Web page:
V. Some banks have been unfortunate in consequence of having made no provision to meet contingencies.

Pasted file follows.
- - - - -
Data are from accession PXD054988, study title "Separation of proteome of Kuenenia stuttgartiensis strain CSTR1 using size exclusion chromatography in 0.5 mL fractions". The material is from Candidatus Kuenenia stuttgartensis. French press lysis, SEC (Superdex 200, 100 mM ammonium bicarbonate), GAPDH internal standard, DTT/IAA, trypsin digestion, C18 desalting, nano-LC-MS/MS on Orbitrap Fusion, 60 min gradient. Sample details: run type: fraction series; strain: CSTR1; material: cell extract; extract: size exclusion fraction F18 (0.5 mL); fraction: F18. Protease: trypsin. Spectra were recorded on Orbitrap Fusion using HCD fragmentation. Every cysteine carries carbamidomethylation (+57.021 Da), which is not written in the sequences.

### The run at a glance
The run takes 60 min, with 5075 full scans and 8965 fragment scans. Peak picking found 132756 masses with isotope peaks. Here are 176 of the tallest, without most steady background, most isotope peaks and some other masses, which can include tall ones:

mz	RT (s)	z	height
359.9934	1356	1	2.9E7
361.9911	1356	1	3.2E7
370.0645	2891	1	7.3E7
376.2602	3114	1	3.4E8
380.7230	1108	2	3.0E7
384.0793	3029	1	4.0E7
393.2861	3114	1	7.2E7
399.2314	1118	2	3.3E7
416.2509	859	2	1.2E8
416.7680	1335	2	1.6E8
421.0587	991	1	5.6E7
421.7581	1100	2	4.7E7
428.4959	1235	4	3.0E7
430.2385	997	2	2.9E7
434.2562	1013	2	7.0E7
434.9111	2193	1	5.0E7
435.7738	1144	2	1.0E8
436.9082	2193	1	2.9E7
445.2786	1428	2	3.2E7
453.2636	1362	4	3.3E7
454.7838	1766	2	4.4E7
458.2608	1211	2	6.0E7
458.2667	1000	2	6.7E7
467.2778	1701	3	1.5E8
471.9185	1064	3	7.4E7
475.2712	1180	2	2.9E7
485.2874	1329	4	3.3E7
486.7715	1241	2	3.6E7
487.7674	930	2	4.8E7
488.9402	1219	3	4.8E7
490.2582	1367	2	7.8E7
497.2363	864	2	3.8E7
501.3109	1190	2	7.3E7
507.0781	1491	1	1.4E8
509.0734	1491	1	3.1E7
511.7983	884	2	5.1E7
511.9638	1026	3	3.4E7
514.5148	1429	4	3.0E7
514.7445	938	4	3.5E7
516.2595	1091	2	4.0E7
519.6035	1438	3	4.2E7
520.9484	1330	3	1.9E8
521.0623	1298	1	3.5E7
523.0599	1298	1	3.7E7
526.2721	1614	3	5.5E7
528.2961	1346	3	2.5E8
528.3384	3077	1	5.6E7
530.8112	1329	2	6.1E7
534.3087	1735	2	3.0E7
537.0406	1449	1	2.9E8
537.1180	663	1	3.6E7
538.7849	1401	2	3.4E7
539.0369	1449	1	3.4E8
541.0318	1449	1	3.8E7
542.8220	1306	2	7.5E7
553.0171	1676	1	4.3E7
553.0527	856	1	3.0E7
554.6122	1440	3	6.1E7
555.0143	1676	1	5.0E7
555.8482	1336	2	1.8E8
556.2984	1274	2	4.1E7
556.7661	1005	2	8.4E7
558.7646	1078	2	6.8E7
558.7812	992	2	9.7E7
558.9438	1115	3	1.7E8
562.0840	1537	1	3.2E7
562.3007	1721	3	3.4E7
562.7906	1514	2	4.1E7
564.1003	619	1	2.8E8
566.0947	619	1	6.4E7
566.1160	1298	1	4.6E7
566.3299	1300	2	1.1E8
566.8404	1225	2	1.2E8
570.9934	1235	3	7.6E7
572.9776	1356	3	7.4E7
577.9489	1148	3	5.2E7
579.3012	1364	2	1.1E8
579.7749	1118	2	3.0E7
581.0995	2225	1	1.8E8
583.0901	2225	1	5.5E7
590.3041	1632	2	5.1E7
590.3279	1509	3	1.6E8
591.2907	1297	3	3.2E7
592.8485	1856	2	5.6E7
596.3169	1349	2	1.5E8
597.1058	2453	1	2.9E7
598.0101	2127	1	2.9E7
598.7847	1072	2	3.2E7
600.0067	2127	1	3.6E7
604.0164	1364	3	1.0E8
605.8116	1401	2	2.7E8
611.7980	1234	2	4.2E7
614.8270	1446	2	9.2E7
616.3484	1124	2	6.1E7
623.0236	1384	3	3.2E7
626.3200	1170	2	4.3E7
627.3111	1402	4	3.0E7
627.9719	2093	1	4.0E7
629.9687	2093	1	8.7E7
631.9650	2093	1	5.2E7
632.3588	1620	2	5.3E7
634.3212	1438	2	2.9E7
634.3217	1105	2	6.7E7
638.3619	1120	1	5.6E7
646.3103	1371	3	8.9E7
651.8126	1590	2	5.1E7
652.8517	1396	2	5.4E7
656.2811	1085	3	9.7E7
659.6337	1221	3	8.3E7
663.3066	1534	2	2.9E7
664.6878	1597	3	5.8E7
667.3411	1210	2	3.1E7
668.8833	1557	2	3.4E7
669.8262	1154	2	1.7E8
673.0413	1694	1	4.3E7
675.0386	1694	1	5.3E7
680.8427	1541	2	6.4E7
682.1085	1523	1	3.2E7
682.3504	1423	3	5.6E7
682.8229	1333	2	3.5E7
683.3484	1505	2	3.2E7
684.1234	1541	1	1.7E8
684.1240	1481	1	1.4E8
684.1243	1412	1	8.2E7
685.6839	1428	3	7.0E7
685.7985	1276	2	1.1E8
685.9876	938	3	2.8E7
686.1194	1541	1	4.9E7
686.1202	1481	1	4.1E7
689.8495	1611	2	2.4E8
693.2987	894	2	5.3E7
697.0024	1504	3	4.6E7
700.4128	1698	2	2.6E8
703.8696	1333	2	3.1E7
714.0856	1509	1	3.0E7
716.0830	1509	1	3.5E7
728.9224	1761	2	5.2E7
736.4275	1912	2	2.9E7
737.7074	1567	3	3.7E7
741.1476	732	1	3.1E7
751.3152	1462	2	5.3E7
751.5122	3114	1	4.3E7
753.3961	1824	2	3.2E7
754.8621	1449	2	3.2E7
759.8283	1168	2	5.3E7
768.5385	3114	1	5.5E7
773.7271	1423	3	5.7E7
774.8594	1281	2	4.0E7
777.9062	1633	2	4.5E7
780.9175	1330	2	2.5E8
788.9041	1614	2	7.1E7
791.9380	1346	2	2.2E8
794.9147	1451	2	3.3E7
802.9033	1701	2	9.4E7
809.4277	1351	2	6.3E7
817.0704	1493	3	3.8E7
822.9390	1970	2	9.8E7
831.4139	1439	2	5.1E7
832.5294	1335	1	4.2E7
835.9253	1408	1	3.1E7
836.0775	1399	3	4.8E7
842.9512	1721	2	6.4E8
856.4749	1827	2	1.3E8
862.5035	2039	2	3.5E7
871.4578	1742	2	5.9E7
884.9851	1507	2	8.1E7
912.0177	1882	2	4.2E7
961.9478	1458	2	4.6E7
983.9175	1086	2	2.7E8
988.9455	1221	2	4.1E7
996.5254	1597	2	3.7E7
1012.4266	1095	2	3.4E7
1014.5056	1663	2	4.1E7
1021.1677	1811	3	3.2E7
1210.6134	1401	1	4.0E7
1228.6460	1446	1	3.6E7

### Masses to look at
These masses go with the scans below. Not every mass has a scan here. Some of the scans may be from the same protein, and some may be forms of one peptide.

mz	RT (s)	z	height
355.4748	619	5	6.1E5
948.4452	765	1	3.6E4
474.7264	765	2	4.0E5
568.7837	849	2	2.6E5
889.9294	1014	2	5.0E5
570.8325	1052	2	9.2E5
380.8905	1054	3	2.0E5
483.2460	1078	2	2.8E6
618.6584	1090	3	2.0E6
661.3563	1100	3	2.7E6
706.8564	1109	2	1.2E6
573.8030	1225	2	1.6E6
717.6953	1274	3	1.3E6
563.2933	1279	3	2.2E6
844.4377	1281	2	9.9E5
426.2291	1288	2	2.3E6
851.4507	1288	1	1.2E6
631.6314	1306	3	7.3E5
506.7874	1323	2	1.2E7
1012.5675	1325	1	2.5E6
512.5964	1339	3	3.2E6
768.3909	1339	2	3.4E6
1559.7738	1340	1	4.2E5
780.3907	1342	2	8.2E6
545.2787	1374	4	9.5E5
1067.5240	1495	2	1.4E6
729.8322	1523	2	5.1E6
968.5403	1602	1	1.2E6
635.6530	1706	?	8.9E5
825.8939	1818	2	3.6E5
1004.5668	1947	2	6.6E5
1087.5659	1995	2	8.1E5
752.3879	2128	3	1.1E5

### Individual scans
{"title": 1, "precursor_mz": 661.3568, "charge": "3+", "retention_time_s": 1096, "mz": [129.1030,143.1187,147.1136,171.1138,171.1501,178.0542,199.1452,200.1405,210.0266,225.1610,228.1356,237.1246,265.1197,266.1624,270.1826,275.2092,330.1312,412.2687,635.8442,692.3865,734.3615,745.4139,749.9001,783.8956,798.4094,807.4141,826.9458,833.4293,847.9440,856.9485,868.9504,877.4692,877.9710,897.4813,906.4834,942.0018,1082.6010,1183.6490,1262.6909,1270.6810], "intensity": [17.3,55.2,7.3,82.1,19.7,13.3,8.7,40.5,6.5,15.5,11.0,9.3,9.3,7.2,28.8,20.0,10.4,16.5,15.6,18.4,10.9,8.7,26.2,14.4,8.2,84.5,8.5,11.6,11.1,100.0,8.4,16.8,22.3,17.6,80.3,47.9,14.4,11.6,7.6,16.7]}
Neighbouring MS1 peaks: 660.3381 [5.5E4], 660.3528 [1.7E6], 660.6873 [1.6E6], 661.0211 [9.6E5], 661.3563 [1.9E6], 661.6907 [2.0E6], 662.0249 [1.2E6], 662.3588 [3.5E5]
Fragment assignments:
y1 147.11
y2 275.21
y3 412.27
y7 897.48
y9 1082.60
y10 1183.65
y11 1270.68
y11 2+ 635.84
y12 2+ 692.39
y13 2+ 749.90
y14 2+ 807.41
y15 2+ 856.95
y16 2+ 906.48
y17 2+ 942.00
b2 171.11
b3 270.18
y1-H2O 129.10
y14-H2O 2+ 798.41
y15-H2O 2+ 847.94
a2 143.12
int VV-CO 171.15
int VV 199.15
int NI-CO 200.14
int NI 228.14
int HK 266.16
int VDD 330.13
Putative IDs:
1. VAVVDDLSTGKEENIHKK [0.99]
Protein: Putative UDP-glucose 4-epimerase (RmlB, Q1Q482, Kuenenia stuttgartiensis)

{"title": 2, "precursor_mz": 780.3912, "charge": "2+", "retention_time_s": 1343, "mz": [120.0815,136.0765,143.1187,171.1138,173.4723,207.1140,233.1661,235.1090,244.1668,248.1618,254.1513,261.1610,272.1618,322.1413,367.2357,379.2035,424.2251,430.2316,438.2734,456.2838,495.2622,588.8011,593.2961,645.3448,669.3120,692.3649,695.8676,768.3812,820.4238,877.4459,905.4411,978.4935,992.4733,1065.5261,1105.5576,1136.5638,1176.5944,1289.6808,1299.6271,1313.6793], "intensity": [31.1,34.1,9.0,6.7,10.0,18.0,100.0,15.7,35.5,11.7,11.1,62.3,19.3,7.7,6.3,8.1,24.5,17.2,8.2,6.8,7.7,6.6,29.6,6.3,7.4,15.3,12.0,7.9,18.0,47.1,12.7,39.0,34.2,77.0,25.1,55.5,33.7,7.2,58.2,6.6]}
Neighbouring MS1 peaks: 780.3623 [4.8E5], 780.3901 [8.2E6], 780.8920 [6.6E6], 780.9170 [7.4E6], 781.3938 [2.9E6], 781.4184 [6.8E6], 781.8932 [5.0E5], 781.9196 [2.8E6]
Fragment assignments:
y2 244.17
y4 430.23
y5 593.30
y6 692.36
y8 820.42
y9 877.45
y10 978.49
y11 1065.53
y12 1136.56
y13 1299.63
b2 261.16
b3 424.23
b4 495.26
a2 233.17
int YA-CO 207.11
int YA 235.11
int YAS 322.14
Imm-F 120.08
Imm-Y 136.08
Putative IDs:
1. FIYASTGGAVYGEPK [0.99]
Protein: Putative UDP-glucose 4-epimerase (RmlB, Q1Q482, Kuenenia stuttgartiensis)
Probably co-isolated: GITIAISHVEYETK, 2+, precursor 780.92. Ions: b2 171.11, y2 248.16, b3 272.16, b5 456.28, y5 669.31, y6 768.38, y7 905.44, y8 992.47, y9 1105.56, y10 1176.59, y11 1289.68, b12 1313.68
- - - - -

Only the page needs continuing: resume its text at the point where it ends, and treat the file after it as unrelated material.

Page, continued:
This class of banks has not fallen into any of the practices that we have enumerated. They have not, on the whole, been badly managed, but they have traded to the full amount of their means, and have kept no reserve, either in Government stock, exchequer bills, or bills of exchange, to meet those contingencies to which all banks are liable. One bank of this class had, during the railway speculation, received from some of these companies a large amount of deposits. A portion of these deposits was lodged, as its agent, with another bank. That bank stopped. This bank was, consequently, unable to payback the deposits to the railway companies. From this circumstance, and the known connection between the two banks having damaged its credit, it also was compelled to stop payment. Another bank had but a small capital, but for a number of years it was exceedingly well managed. In 1847 it had discounted, and again re-discounted, a large amount of bills on a first-rate London house that failed. The London house afterwards paid 20s. in the pound. But the directors concluded from this circumstance, that a bank with a small capital was not in a condition to bear a large loss, and they resolved to wind up the concern. After sustaining the losses and expenses of winding up (and in such a case some losses necessarily occur), the bank realized nearly the whole of its paid-up capital. We doubt not that some of the other banks that have wound up their affairs have done so from causes similar to those we have described.